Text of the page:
The Local Councils in Ontario's Central Region are working together by launching a media campaign for NNSW. In addition to the media campaign, the Council for a Tobacco-Free Durham Region in Whitby has planned an interactive mall display including activities such as: Carbon Monoxide testing and smoking cessation support.

Central West Region

A collaborative media campaign will take place in Ontario's Central West Region during NNSW. All Local Council in the Region will be participating in the newspaper, radio and television campaign. Advertisements during NNSW will be promoting the elimination if tobacco use.

Eastern Region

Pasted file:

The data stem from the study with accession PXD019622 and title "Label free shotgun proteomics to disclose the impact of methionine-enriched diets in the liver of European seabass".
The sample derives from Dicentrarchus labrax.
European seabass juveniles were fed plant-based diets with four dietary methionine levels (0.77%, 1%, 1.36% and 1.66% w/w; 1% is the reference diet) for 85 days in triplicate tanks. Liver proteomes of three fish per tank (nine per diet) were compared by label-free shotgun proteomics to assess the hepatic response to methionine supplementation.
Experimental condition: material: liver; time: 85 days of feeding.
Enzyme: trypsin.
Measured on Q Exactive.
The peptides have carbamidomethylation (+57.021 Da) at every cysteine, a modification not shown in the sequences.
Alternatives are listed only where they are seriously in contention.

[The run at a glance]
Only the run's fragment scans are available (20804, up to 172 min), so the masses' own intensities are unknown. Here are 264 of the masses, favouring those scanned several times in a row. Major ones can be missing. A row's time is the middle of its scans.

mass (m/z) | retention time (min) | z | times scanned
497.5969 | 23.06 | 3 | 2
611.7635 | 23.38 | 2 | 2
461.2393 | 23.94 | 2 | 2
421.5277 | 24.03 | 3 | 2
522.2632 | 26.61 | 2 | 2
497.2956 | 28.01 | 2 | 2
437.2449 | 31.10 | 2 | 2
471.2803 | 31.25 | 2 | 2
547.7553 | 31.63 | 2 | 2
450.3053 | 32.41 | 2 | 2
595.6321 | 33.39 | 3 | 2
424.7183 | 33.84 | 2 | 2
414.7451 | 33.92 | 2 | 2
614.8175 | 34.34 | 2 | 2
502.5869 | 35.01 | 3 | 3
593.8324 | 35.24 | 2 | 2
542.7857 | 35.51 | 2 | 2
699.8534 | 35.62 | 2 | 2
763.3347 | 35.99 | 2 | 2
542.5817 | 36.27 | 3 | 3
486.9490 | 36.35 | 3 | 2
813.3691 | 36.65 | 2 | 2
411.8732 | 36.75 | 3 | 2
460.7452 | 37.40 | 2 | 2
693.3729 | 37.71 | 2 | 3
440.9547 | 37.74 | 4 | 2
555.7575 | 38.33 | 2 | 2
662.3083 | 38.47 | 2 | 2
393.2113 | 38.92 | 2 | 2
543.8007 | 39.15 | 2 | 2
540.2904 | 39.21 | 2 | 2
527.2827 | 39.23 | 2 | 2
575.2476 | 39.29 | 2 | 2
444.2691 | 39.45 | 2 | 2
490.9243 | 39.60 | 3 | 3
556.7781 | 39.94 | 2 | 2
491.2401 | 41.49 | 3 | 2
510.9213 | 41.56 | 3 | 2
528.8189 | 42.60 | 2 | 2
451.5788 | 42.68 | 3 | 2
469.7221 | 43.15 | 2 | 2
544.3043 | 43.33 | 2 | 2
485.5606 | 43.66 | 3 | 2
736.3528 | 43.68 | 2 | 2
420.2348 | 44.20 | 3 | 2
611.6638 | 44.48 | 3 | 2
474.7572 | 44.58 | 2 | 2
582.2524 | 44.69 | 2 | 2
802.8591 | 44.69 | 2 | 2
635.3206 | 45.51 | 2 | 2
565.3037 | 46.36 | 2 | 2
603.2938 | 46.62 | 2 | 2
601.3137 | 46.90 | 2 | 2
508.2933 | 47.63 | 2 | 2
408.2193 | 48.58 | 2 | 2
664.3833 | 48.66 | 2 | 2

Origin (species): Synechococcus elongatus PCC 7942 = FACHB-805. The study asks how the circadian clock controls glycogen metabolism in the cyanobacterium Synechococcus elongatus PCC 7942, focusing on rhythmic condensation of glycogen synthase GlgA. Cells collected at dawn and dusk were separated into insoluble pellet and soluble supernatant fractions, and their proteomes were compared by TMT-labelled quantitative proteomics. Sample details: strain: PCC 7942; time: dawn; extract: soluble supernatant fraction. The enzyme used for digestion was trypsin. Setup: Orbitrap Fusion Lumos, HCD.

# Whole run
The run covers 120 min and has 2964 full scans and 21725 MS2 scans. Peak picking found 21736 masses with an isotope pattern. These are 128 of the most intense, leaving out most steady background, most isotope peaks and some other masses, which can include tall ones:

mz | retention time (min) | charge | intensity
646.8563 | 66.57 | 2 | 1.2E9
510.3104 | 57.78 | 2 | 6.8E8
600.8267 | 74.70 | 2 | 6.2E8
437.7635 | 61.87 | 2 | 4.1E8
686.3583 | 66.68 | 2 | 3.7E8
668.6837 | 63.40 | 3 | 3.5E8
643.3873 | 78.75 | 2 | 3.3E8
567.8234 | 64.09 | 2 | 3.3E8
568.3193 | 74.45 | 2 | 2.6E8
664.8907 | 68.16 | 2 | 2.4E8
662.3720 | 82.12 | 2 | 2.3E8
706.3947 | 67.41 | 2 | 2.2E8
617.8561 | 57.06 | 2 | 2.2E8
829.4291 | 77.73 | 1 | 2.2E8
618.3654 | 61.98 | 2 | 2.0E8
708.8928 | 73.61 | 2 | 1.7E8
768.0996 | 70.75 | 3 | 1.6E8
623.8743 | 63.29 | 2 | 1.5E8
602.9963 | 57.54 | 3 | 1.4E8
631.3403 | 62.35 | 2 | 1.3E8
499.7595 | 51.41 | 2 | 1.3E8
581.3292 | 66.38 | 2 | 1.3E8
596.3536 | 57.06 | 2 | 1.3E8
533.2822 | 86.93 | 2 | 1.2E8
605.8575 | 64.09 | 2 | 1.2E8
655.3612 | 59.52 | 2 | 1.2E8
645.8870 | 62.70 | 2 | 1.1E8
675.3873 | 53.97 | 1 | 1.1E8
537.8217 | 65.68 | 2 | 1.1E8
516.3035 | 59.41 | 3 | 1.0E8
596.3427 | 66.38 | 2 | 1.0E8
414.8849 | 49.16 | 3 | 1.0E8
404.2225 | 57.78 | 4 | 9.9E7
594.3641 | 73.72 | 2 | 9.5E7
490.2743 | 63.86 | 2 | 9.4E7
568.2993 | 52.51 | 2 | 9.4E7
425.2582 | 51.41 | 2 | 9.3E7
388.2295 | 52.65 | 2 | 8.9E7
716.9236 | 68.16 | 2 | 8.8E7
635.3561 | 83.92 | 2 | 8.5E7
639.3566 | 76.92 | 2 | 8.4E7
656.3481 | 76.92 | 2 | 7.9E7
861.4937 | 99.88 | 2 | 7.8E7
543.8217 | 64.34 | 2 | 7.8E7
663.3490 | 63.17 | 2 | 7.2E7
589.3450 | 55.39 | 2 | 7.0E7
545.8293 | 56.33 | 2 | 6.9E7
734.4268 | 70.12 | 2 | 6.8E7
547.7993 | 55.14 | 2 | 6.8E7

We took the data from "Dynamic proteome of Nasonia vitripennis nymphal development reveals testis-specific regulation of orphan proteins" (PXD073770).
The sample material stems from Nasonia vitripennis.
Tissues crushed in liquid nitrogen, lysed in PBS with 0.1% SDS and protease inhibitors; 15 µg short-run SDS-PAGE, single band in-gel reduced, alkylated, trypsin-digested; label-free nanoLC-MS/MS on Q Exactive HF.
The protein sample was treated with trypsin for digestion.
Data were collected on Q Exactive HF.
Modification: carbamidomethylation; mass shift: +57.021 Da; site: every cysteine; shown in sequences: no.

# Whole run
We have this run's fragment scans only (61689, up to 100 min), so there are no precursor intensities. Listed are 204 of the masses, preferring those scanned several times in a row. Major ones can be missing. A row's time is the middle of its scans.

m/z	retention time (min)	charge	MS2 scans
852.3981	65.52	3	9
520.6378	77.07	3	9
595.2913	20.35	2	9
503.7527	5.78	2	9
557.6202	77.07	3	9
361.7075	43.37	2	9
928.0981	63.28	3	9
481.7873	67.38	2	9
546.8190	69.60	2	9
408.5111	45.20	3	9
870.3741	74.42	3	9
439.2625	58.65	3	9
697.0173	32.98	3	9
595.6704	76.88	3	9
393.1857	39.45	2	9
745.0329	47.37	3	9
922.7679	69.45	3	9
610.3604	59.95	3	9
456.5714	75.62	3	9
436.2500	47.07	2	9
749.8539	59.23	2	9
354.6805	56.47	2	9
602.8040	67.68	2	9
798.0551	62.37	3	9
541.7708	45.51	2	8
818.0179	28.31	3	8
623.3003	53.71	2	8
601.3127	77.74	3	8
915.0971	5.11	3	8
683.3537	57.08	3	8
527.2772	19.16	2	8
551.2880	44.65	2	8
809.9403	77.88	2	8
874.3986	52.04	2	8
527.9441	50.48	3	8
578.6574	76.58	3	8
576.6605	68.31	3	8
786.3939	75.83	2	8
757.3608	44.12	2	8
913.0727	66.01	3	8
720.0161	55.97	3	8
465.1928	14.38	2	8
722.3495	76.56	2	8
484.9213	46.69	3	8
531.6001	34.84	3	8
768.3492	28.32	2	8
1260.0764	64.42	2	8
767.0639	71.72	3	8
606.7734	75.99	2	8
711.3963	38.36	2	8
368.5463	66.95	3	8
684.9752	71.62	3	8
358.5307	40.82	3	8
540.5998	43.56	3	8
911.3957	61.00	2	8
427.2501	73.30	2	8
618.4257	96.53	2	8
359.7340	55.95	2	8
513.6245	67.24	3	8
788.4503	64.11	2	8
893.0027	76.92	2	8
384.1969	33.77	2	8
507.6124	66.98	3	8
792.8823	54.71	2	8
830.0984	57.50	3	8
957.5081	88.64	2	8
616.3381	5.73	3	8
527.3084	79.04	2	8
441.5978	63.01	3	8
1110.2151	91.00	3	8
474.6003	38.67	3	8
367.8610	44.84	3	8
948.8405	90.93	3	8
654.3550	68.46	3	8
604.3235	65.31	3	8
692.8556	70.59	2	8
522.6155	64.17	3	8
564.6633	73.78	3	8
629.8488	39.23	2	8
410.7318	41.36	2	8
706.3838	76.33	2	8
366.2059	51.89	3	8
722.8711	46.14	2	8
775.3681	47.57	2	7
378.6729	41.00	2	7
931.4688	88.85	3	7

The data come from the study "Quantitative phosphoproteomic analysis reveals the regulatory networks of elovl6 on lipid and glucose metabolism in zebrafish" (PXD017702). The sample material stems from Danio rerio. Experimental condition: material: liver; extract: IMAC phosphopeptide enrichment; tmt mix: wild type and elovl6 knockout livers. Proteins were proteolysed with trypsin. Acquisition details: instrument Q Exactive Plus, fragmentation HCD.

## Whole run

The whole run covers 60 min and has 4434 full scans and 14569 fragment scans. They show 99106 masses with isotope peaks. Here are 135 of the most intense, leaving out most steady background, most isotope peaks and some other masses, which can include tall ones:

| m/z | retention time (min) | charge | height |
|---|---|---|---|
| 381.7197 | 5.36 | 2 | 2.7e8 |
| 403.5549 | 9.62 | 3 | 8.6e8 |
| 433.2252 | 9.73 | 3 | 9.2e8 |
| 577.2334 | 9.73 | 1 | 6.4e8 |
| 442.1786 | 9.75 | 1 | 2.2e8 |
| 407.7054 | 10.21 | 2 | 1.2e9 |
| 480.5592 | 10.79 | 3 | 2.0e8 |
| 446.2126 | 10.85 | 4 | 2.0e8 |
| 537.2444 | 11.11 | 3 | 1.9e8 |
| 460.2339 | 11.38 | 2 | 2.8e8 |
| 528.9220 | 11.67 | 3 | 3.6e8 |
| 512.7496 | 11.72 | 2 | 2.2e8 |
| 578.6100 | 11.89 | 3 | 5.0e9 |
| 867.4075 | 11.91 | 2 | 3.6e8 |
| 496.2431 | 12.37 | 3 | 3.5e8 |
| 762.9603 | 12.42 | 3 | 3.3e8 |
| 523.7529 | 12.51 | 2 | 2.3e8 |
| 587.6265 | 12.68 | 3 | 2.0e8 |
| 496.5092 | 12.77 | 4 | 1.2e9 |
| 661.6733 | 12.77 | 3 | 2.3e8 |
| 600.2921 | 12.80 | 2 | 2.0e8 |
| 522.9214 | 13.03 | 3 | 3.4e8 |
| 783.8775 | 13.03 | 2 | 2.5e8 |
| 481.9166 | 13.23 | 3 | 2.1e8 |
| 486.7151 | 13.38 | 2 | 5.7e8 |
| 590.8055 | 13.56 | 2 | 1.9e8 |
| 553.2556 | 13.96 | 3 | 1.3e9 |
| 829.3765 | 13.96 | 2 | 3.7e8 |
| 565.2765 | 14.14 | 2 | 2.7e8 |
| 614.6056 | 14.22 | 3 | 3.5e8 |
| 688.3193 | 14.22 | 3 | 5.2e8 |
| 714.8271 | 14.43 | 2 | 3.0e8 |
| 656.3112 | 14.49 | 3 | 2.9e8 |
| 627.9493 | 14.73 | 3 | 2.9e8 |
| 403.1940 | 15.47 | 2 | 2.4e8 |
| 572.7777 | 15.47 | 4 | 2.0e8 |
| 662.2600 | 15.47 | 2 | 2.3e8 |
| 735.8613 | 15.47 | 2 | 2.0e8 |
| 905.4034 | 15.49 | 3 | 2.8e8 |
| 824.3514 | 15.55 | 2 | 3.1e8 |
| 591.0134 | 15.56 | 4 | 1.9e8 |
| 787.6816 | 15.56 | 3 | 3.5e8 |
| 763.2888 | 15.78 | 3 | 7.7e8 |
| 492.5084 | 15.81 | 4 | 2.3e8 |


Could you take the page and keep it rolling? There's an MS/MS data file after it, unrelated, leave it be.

Eastern Ontario Local Councils are hard at work promoting smoke-free workplaces during NNSW. For example, The Council for a Tobacco-Free Hastings & Prince Edward Counties (CTFH&PEC) in Belleville is actively promoting smoke-free workplaces by setting up a booth in a local workplace. The booth is a collaboration with CTFH&PEC and other community health organizations. In addition to the second-hand smoke display, the council is sending a letter to the local mall to congratulate them on going smoke-free.


The Council for a Tobacco-Free Toronto is focusing their efforts on local restaurants for NNSW. They are sending a mailing out to each restaurant in Toronto promoting the "Go for the Green" campaign. Restaurants that are smoke-free and want to participate in the "Go for the Green" campaign can display a decal in their window informing the public of their smoke- free status. In addition to sending a mailing to all restaurants, the Toronto council is setting up a mall display at a different mall every day during NNSW. The mall display will also be promoting the "Go for the Green" campaign.

Northern Region